Corker and other members of Congress were given a classified briefing on the report and afterwards he insisted that Clinton must testify before she leaves her post and the Senate votes on confirmation of her successor.
The secretary was slated to attend briefings on the Hill this week but has been recovering from the flu and a concussion she suffered in a recent fainting episode.
Of course the right wing conspiracy nuts are accusing Clinton of faking her illness. And in the House:
Rep. Darrell Issa, R-Calif., chairman of the House Oversight and Government Reform Committee, said the unclassified version of the report “omits important information the public has a right to know. This includes details about the perpetrators of the attack in Libya as well as the less-than-noble reasons contributing to State Department decisions to deny security resources.”
He also said, “In light of the report, I am concerned that the carefully vetted testimony of senior State Department officials at the October hearing was part of an intentional effort to mislead the American people.”
Hey Darrell, have you hot-wired any cars or burned down any businesses lately?
While Pentagon officials struggle to figure out how to protect foreign outposts without using Blackwater-type hired guns, they are dealing with a worldwide Military day care abuse scandal.
The Defense Department has launched a worldwide investigation into hiring practices at military child-care centers after a criminal probe of employees at an Army base near the Pentagon sparked a review that found more than 30 staffers who officials say should have been barred from contact with children.
Two civilian employees at the Child Development Center at Joint Base Myer-Henderson Hall appeared in federal court Wednesday in Alexandria to face charges of assaulting 2-year-olds in their care.
The president immediately urged a thorough investigation and a “zero tolerance policy when it comes to protecting the children of service members from abuse.”
Two workers at the day-care center at the base known as Fort Myer were recorded by surveillance cameras dragging, pinching, kneeing and taunting toddlers, according to federal court records. The center is the military’s largest day-care center, with more than 400 children ranging from 6 weeks to 12 years old. It is used by Pentagon employees and other service members in the Washington area.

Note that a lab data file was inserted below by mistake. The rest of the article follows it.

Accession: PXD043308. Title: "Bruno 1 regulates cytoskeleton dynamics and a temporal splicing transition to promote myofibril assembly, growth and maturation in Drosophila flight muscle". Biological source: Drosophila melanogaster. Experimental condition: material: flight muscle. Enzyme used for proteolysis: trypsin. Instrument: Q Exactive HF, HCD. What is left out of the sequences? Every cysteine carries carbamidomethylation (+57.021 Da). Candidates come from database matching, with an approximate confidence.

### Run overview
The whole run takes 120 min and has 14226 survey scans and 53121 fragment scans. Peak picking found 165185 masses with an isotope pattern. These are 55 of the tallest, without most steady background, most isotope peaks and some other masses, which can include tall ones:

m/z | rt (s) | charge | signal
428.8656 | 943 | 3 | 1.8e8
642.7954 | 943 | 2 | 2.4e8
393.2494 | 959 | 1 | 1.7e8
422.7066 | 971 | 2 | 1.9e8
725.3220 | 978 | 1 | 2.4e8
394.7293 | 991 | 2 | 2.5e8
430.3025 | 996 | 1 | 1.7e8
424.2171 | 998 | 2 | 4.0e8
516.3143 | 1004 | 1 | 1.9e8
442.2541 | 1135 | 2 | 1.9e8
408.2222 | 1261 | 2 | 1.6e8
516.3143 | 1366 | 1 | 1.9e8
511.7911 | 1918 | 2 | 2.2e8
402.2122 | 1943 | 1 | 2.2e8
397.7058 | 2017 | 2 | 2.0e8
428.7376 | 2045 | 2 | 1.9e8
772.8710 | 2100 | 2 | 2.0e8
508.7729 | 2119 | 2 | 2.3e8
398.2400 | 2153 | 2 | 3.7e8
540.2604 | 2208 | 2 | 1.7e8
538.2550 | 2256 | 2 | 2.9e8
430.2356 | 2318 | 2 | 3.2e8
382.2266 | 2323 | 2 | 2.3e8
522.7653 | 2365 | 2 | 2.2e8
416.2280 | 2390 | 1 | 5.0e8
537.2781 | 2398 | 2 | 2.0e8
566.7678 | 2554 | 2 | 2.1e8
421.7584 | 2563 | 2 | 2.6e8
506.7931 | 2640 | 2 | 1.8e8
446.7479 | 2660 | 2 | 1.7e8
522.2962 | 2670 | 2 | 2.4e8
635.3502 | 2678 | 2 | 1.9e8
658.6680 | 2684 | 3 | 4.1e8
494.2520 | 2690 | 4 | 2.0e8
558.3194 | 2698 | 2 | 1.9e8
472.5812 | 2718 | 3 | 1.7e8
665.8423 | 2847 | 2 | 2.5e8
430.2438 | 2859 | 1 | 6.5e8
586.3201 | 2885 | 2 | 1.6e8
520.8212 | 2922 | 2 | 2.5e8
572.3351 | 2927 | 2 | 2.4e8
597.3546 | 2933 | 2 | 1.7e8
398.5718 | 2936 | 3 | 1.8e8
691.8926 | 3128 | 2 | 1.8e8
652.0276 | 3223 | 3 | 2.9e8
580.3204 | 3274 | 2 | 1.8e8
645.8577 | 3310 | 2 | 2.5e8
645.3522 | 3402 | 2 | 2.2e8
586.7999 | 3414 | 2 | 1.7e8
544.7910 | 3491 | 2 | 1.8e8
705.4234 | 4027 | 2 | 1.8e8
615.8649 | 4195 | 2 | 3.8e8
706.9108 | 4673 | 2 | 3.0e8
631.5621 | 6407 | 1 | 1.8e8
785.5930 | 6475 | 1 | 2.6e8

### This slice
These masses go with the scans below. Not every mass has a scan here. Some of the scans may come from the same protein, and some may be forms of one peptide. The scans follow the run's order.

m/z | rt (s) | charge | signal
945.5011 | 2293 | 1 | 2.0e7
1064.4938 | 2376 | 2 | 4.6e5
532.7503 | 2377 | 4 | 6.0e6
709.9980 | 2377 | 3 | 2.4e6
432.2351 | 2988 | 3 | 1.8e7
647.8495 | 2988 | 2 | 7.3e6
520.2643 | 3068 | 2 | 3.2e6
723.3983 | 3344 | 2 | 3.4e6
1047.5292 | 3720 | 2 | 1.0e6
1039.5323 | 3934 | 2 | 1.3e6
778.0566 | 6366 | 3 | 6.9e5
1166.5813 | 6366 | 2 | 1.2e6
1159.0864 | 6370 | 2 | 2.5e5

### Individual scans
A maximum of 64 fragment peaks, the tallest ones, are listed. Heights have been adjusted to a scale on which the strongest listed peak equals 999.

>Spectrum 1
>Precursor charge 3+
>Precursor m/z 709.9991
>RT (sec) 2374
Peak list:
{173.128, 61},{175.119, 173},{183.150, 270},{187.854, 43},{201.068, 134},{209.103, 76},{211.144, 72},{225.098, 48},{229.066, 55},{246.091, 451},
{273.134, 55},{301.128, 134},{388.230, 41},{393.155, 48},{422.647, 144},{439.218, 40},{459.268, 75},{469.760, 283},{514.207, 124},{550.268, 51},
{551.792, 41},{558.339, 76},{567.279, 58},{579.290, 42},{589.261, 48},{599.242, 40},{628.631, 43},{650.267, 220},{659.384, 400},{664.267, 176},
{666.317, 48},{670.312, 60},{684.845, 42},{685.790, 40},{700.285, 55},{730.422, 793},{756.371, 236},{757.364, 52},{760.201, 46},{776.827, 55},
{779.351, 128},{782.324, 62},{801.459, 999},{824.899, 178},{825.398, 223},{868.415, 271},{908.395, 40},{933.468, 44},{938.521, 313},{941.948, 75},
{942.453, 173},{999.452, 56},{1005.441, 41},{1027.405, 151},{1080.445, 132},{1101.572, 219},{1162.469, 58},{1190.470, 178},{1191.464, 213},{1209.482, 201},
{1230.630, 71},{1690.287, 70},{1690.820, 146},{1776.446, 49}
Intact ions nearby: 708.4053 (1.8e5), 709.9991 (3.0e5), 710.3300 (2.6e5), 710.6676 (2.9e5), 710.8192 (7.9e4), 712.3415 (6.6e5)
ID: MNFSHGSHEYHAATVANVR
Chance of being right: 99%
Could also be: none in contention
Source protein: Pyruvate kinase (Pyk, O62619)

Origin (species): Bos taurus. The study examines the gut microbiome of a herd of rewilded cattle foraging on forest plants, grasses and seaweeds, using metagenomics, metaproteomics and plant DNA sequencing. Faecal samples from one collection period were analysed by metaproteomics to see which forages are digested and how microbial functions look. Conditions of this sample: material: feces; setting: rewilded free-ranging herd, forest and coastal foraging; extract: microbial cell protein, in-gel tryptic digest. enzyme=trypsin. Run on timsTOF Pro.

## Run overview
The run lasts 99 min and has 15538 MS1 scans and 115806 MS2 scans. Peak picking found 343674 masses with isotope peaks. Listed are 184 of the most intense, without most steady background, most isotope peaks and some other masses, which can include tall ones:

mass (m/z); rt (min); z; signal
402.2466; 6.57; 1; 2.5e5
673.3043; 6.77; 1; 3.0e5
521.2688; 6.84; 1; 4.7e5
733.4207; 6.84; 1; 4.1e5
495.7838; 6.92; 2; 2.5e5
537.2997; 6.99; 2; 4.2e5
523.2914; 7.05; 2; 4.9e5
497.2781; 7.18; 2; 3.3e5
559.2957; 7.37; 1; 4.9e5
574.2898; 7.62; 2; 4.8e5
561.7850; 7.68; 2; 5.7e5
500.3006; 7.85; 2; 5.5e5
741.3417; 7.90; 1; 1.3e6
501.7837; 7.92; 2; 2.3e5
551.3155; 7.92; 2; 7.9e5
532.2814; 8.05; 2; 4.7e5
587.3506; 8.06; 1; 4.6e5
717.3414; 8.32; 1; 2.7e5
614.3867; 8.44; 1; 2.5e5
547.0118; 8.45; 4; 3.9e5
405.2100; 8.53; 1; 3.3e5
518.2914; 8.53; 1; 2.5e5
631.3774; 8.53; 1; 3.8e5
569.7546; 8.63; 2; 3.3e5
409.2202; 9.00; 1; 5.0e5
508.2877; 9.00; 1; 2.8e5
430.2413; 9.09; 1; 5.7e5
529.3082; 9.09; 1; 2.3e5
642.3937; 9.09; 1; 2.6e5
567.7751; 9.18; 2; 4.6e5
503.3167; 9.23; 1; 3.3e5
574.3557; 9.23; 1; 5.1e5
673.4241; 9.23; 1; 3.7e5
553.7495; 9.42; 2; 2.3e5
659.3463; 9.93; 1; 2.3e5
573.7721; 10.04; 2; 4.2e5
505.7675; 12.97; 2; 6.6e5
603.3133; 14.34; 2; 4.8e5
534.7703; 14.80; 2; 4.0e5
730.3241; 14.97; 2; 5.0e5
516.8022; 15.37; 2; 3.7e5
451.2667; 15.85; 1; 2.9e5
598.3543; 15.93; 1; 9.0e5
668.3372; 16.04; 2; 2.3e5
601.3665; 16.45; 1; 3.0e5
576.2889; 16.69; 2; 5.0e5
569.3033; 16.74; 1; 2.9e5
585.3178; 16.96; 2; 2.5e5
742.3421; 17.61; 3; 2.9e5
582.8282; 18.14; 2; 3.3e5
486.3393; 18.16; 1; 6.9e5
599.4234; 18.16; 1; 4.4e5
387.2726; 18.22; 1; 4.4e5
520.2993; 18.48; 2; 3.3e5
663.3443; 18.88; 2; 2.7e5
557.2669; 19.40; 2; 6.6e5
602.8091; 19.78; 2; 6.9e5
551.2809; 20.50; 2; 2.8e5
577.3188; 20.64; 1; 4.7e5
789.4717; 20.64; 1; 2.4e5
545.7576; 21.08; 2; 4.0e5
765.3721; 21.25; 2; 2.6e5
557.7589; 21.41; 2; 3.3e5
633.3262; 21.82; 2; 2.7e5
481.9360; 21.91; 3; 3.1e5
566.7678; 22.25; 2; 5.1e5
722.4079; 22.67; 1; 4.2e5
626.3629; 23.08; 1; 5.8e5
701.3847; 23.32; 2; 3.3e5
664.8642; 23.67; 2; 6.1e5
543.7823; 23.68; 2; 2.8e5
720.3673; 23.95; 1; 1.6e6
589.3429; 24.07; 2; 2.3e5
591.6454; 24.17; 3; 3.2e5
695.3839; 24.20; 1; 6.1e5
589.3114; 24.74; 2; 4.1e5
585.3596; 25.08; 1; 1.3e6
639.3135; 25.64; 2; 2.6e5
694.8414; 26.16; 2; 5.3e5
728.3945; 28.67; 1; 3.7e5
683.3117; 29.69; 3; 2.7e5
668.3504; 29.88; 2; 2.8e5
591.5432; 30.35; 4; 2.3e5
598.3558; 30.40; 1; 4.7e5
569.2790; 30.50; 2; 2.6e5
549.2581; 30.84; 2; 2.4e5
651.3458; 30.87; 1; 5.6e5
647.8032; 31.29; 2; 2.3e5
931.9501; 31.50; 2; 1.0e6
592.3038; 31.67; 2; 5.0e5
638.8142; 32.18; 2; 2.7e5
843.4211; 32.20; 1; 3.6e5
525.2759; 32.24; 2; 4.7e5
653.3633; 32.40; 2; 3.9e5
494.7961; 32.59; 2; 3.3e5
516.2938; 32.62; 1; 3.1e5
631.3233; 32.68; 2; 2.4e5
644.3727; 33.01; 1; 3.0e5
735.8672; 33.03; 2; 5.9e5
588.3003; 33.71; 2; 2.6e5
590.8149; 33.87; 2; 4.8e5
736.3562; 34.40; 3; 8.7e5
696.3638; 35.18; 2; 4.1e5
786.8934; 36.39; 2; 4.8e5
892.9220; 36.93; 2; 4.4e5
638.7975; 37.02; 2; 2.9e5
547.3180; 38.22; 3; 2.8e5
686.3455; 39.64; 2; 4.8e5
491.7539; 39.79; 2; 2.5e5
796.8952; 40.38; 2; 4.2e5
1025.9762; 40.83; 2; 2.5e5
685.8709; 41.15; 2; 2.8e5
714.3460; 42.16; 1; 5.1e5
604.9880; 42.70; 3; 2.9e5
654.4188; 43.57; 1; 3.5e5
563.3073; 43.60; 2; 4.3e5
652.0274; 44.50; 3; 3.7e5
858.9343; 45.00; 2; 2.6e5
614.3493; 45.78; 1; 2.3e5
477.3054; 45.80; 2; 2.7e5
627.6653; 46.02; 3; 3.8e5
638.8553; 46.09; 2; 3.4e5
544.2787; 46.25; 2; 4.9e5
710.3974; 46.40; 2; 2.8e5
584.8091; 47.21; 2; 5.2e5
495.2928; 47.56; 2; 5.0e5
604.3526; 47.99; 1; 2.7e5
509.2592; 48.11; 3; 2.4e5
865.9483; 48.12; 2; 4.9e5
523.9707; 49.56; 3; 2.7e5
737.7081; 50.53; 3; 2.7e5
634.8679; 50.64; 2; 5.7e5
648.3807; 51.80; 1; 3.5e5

A personnel review at Fort Myer began in the fall after a parent complained about an allegedly abusive caregiver.
The inquiry turned up evidence that at least 31 staffers had potentially disqualifying factors in their records, including history of drug use and past allegations of assault, a U.S. official familiar with the investigation said. The staffers have been suspended.
“This is not just one or two or three people,” the official said Wednesday, speaking on the condition of anonymity to discuss details of an ongoing inquiry. “This is a severe lapse in the background checks system.”
In police state news, two women in Texas are suing the Texas State Police for subjecting them to an “illegal roadside cavity search.”
A federal lawsuit filed by two Irving women claims that Texas State Troopers humiliated them by performing illegal cavity searches on the side of the road after a cigarette butt was thrown out of their car window.
State Trooper David Farrell called in a female trooper to perform cavity searches of Angel Dobbs, 38, and her 24-year-old niece, Ashley Dobbs, because he said that he smelled marijuana and the women were “acting weird,” attorney Scott Palmer told KTVT on Tuesday.
Angel Dobbs recalled that the female trooper, Kelley Helleson, asked for her permission to perform the search and then told her to “shut up and just listen.”
Dashcam video shows Helleson searching the anuses and vaginas of both women with the same latex gloves in full view of other passing cars.
“At this point, I’m in clear shock. I can’t even believe this is happening,” Angel Dobbs explained. Turns me around goes down into the front of my pants into my inner thigh and at which point she goes up with two fingers. I just look at her and say ‘oh my God, I’ve just been violated.’”
And then the trooper performed the same procedure on Ashley Dobbs without changing her gloves.
“She went down, then turned me around, and went down my front and then she actually dug,” Ashley Dobbs said. “I didn’t know what I could say, what I could do. I felt hopeless.”
Is it time for Texas to secede from the union and become part of Mexico (except for Austin, Ralph)? Nah, Mexico probably wouldn’t want to get involved.
The TSA is “Finally Investigating Cancer Risk of X-Ray Body Scanners” now that millions of Americans have been used as guinea pigs in the nation’s airports.
Following months of congressional pressure, the Transportation Security Administration has agreed to contract with the National Academy of Sciences to study the health effects of the agency’s X-ray body scanners. But it is unclear if the academy will conduct its own tests of the scanners or merely review previous studies.
The machines, known as backscatters, were installed in airports nationwide after the failed underwear bombing on Christmas Day 2009 to screen passengers for explosives and other nonmetallic weapons. But they have been criticized by some prominent scientists because they expose the public to a small amount of ionizing radiation, a form of energy that can cause cancer.
The scanners were the subject of a 2011 ProPublica series, which found that the TSA had glossed over the small cancer risk posed by even low doses of radiation. The stories also showed that the United States was almost alone in the world in X-raying passengers and that the Food and Drug Administration had gone against its own advisory panel, which recommended the agency set a federal safety standard for security X-rays.